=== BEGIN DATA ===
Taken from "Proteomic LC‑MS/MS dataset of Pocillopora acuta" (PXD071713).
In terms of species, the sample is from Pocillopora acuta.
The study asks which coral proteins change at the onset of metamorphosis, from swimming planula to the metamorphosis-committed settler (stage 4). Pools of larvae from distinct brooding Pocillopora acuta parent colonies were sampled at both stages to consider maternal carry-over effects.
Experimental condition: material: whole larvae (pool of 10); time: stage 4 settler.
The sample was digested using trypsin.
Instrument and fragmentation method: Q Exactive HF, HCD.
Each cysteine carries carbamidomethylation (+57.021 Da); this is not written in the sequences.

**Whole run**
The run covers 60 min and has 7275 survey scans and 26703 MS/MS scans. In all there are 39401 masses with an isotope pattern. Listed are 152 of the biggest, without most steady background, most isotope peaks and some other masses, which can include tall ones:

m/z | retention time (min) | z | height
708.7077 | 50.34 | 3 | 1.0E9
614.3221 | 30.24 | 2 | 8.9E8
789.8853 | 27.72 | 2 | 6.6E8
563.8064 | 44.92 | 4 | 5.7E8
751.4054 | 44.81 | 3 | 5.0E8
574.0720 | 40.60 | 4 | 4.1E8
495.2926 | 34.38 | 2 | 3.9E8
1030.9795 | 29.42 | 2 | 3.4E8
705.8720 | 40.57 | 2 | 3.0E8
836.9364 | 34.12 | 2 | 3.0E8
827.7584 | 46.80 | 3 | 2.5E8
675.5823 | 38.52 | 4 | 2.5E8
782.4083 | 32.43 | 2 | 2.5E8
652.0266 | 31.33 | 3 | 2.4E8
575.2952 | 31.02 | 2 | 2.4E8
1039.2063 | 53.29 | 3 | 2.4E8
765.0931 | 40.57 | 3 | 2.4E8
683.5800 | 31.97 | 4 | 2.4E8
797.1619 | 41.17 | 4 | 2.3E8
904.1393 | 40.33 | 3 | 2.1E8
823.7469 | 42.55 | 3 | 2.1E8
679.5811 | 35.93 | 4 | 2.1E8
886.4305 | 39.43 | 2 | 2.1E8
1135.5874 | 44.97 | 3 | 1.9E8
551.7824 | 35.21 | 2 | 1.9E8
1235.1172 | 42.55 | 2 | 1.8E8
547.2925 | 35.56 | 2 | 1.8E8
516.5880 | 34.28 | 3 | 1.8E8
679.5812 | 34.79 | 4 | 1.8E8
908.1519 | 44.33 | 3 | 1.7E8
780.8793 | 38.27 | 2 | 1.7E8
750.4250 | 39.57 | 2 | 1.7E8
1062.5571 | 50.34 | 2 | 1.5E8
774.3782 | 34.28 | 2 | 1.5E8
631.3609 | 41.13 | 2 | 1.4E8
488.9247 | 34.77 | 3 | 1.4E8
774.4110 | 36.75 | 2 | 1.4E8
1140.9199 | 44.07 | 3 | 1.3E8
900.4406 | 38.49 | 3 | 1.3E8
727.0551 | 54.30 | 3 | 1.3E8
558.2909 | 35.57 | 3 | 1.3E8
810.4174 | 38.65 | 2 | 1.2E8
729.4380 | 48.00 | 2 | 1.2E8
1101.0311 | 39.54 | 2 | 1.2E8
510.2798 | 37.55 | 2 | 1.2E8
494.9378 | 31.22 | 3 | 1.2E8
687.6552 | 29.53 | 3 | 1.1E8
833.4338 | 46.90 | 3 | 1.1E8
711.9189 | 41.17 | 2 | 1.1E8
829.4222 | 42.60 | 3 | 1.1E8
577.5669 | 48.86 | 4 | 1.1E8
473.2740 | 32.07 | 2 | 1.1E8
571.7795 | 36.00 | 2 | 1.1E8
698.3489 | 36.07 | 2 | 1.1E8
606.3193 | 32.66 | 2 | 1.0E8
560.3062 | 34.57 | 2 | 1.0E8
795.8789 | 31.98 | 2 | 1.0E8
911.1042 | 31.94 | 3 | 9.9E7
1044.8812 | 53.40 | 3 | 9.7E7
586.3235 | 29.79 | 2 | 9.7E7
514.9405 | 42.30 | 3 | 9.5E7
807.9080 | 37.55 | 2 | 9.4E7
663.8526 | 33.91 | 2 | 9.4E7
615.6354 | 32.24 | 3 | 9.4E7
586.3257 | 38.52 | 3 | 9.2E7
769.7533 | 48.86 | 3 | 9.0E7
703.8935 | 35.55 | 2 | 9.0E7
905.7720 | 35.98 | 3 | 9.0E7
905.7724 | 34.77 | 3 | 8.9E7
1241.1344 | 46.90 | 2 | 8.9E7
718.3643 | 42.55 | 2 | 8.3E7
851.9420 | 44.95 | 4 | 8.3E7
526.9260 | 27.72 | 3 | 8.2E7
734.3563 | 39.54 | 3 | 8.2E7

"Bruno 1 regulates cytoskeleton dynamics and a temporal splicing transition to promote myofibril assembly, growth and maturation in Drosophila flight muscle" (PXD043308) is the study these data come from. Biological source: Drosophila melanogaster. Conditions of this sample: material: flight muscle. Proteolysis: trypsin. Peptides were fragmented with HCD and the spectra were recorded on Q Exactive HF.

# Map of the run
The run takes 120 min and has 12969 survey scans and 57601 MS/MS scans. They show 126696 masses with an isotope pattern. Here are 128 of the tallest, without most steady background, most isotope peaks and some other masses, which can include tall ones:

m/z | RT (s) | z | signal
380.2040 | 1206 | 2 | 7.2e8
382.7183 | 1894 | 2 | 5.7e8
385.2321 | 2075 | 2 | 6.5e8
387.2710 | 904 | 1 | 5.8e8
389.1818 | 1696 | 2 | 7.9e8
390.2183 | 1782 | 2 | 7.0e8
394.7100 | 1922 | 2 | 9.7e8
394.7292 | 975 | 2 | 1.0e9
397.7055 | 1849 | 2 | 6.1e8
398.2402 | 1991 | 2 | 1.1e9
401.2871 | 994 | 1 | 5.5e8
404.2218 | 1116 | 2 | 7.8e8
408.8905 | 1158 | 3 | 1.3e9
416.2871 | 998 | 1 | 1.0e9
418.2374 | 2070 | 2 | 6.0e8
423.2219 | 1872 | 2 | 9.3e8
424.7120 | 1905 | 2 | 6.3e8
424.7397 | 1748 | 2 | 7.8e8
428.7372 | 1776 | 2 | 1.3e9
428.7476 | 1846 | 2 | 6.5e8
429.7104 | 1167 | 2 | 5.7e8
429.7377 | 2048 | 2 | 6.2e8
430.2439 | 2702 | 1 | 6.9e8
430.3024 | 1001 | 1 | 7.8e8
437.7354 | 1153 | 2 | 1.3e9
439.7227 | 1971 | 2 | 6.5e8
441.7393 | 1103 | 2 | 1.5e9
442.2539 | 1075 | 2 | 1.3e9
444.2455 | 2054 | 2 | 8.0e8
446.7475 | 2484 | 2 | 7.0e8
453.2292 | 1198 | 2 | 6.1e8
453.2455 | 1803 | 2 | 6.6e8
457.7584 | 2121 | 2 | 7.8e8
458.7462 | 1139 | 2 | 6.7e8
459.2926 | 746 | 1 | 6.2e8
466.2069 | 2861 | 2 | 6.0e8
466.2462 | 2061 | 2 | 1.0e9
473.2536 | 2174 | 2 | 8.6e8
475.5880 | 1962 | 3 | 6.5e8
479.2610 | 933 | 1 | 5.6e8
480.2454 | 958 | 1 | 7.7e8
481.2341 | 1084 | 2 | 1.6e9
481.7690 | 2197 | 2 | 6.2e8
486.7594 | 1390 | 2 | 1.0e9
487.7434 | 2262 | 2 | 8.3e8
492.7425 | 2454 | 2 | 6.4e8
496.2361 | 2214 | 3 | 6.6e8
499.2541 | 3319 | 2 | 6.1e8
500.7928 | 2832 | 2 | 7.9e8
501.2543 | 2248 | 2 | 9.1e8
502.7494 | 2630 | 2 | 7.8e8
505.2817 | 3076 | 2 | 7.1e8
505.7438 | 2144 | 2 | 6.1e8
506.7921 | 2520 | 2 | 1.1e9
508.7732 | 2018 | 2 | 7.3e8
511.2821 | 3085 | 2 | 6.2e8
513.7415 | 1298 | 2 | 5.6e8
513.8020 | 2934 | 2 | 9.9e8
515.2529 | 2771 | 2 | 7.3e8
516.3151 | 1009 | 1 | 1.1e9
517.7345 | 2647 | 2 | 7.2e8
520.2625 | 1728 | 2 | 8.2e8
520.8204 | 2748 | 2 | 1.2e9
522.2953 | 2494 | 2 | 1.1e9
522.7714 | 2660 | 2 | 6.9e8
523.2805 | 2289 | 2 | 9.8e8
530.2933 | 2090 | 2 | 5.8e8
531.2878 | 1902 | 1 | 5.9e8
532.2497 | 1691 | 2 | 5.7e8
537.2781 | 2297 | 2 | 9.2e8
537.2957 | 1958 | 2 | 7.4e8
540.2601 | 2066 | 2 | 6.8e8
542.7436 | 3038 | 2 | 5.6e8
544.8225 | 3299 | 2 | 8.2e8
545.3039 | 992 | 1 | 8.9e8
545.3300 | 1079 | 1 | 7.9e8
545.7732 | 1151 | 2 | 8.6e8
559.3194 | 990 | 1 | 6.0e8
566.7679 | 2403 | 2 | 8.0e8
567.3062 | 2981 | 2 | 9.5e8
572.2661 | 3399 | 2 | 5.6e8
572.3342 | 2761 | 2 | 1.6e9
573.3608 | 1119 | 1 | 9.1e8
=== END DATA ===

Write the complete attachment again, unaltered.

Taken from "Proteomic LC‑MS/MS dataset of Pocillopora acuta" (PXD071713).
In terms of species, the sample is from Pocillopora acuta.
The study asks which coral proteins change at the onset of metamorphosis, from swimming planula to the metamorphosis-committed settler (stage 4). Pools of larvae from distinct brooding Pocillopora acuta parent colonies were sampled at both stages to consider maternal carry-over effects.
Experimental condition: material: whole larvae (pool of 10); time: stage 4 settler.
The sample was digested using trypsin.
Instrument and fragmentation method: Q Exactive HF, HCD.
Each cysteine carries carbamidomethylation (+57.021 Da); this is not written in the sequences.

**Whole run**
The run covers 60 min and has 7275 survey scans and 26703 MS/MS scans. In all there are 39401 masses with an isotope pattern. Listed are 152 of the biggest, without most steady background, most isotope peaks and some other masses, which can include tall ones:

m/z | retention time (min) | z | height
708.7077 | 50.34 | 3 | 1.0E9
614.3221 | 30.24 | 2 | 8.9E8
789.8853 | 27.72 | 2 | 6.6E8
563.8064 | 44.92 | 4 | 5.7E8
751.4054 | 44.81 | 3 | 5.0E8
574.0720 | 40.60 | 4 | 4.1E8
495.2926 | 34.38 | 2 | 3.9E8
1030.9795 | 29.42 | 2 | 3.4E8
705.8720 | 40.57 | 2 | 3.0E8
836.9364 | 34.12 | 2 | 3.0E8
827.7584 | 46.80 | 3 | 2.5E8
675.5823 | 38.52 | 4 | 2.5E8
782.4083 | 32.43 | 2 | 2.5E8
652.0266 | 31.33 | 3 | 2.4E8
575.2952 | 31.02 | 2 | 2.4E8
1039.2063 | 53.29 | 3 | 2.4E8
765.0931 | 40.57 | 3 | 2.4E8
683.5800 | 31.97 | 4 | 2.4E8
797.1619 | 41.17 | 4 | 2.3E8
904.1393 | 40.33 | 3 | 2.1E8
823.7469 | 42.55 | 3 | 2.1E8
679.5811 | 35.93 | 4 | 2.1E8
886.4305 | 39.43 | 2 | 2.1E8
1135.5874 | 44.97 | 3 | 1.9E8
551.7824 | 35.21 | 2 | 1.9E8
1235.1172 | 42.55 | 2 | 1.8E8
547.2925 | 35.56 | 2 | 1.8E8
516.5880 | 34.28 | 3 | 1.8E8
679.5812 | 34.79 | 4 | 1.8E8
908.1519 | 44.33 | 3 | 1.7E8
780.8793 | 38.27 | 2 | 1.7E8
750.4250 | 39.57 | 2 | 1.7E8
1062.5571 | 50.34 | 2 | 1.5E8
774.3782 | 34.28 | 2 | 1.5E8
631.3609 | 41.13 | 2 | 1.4E8
488.9247 | 34.77 | 3 | 1.4E8
774.4110 | 36.75 | 2 | 1.4E8
1140.9199 | 44.07 | 3 | 1.3E8
900.4406 | 38.49 | 3 | 1.3E8
727.0551 | 54.30 | 3 | 1.3E8
558.2909 | 35.57 | 3 | 1.3E8
810.4174 | 38.65 | 2 | 1.2E8
729.4380 | 48.00 | 2 | 1.2E8
1101.0311 | 39.54 | 2 | 1.2E8
510.2798 | 37.55 | 2 | 1.2E8
494.9378 | 31.22 | 3 | 1.2E8
687.6552 | 29.53 | 3 | 1.1E8
833.4338 | 46.90 | 3 | 1.1E8
711.9189 | 41.17 | 2 | 1.1E8
829.4222 | 42.60 | 3 | 1.1E8
577.5669 | 48.86 | 4 | 1.1E8
473.2740 | 32.07 | 2 | 1.1E8
571.7795 | 36.00 | 2 | 1.1E8
698.3489 | 36.07 | 2 | 1.1E8
606.3193 | 32.66 | 2 | 1.0E8
560.3062 | 34.57 | 2 | 1.0E8
795.8789 | 31.98 | 2 | 1.0E8
911.1042 | 31.94 | 3 | 9.9E7
1044.8812 | 53.40 | 3 | 9.7E7
586.3235 | 29.79 | 2 | 9.7E7
514.9405 | 42.30 | 3 | 9.5E7
807.9080 | 37.55 | 2 | 9.4E7
663.8526 | 33.91 | 2 | 9.4E7
615.6354 | 32.24 | 3 | 9.4E7
586.3257 | 38.52 | 3 | 9.2E7
769.7533 | 48.86 | 3 | 9.0E7
703.8935 | 35.55 | 2 | 9.0E7
905.7720 | 35.98 | 3 | 9.0E7
905.7724 | 34.77 | 3 | 8.9E7
1241.1344 | 46.90 | 2 | 8.9E7
718.3643 | 42.55 | 2 | 8.3E7
851.9420 | 44.95 | 4 | 8.3E7
526.9260 | 27.72 | 3 | 8.2E7
734.3563 | 39.54 | 3 | 8.2E7

"Bruno 1 regulates cytoskeleton dynamics and a temporal splicing transition to promote myofibril assembly, growth and maturation in Drosophila flight muscle" (PXD043308) is the study these data come from. Biological source: Drosophila melanogaster. Conditions of this sample: material: flight muscle. Proteolysis: trypsin. Peptides were fragmented with HCD and the spectra were recorded on Q Exactive HF.

# Map of the run
The run takes 120 min and has 12969 survey scans and 57601 MS/MS scans. They show 126696 masses with an isotope pattern. Here are 128 of the tallest, without most steady background, most isotope peaks and some other masses, which can include tall ones:

m/z | RT (s) | z | signal
380.2040 | 1206 | 2 | 7.2e8
382.7183 | 1894 | 2 | 5.7e8
385.2321 | 2075 | 2 | 6.5e8
387.2710 | 904 | 1 | 5.8e8
389.1818 | 1696 | 2 | 7.9e8
390.2183 | 1782 | 2 | 7.0e8
394.7100 | 1922 | 2 | 9.7e8
394.7292 | 975 | 2 | 1.0e9
397.7055 | 1849 | 2 | 6.1e8
398.2402 | 1991 | 2 | 1.1e9
401.2871 | 994 | 1 | 5.5e8
404.2218 | 1116 | 2 | 7.8e8
408.8905 | 1158 | 3 | 1.3e9
416.2871 | 998 | 1 | 1.0e9
418.2374 | 2070 | 2 | 6.0e8
423.2219 | 1872 | 2 | 9.3e8
424.7120 | 1905 | 2 | 6.3e8
424.7397 | 1748 | 2 | 7.8e8
428.7372 | 1776 | 2 | 1.3e9
428.7476 | 1846 | 2 | 6.5e8
429.7104 | 1167 | 2 | 5.7e8
429.7377 | 2048 | 2 | 6.2e8
430.2439 | 2702 | 1 | 6.9e8
430.3024 | 1001 | 1 | 7.8e8
437.7354 | 1153 | 2 | 1.3e9
439.7227 | 1971 | 2 | 6.5e8
441.7393 | 1103 | 2 | 1.5e9
442.2539 | 1075 | 2 | 1.3e9
444.2455 | 2054 | 2 | 8.0e8
446.7475 | 2484 | 2 | 7.0e8
453.2292 | 1198 | 2 | 6.1e8
453.2455 | 1803 | 2 | 6.6e8
457.7584 | 2121 | 2 | 7.8e8
458.7462 | 1139 | 2 | 6.7e8
459.2926 | 746 | 1 | 6.2e8
466.2069 | 2861 | 2 | 6.0e8
466.2462 | 2061 | 2 | 1.0e9
473.2536 | 2174 | 2 | 8.6e8
475.5880 | 1962 | 3 | 6.5e8
479.2610 | 933 | 1 | 5.6e8
480.2454 | 958 | 1 | 7.7e8
481.2341 | 1084 | 2 | 1.6e9
481.7690 | 2197 | 2 | 6.2e8
486.7594 | 1390 | 2 | 1.0e9
487.7434 | 2262 | 2 | 8.3e8
492.7425 | 2454 | 2 | 6.4e8
496.2361 | 2214 | 3 | 6.6e8
499.2541 | 3319 | 2 | 6.1e8
500.7928 | 2832 | 2 | 7.9e8
501.2543 | 2248 | 2 | 9.1e8
502.7494 | 2630 | 2 | 7.8e8
505.2817 | 3076 | 2 | 7.1e8
505.7438 | 2144 | 2 | 6.1e8
506.7921 | 2520 | 2 | 1.1e9
508.7732 | 2018 | 2 | 7.3e8
511.2821 | 3085 | 2 | 6.2e8
513.7415 | 1298 | 2 | 5.6e8
513.8020 | 2934 | 2 | 9.9e8
515.2529 | 2771 | 2 | 7.3e8
516.3151 | 1009 | 1 | 1.1e9
517.7345 | 2647 | 2 | 7.2e8
520.2625 | 1728 | 2 | 8.2e8
520.8204 | 2748 | 2 | 1.2e9
522.2953 | 2494 | 2 | 1.1e9
522.7714 | 2660 | 2 | 6.9e8
523.2805 | 2289 | 2 | 9.8e8
530.2933 | 2090 | 2 | 5.8e8
531.2878 | 1902 | 1 | 5.9e8
532.2497 | 1691 | 2 | 5.7e8
537.2781 | 2297 | 2 | 9.2e8
537.2957 | 1958 | 2 | 7.4e8
540.2601 | 2066 | 2 | 6.8e8
542.7436 | 3038 | 2 | 5.6e8
544.8225 | 3299 | 2 | 8.2e8
545.3039 | 992 | 1 | 8.9e8
545.3300 | 1079 | 1 | 7.9e8
545.7732 | 1151 | 2 | 8.6e8
559.3194 | 990 | 1 | 6.0e8
566.7679 | 2403 | 2 | 8.0e8
567.3062 | 2981 | 2 | 9.5e8
572.2661 | 3399 | 2 | 5.6e8
572.3342 | 2761 | 2 | 1.6e9
573.3608 | 1119 | 1 | 9.1e8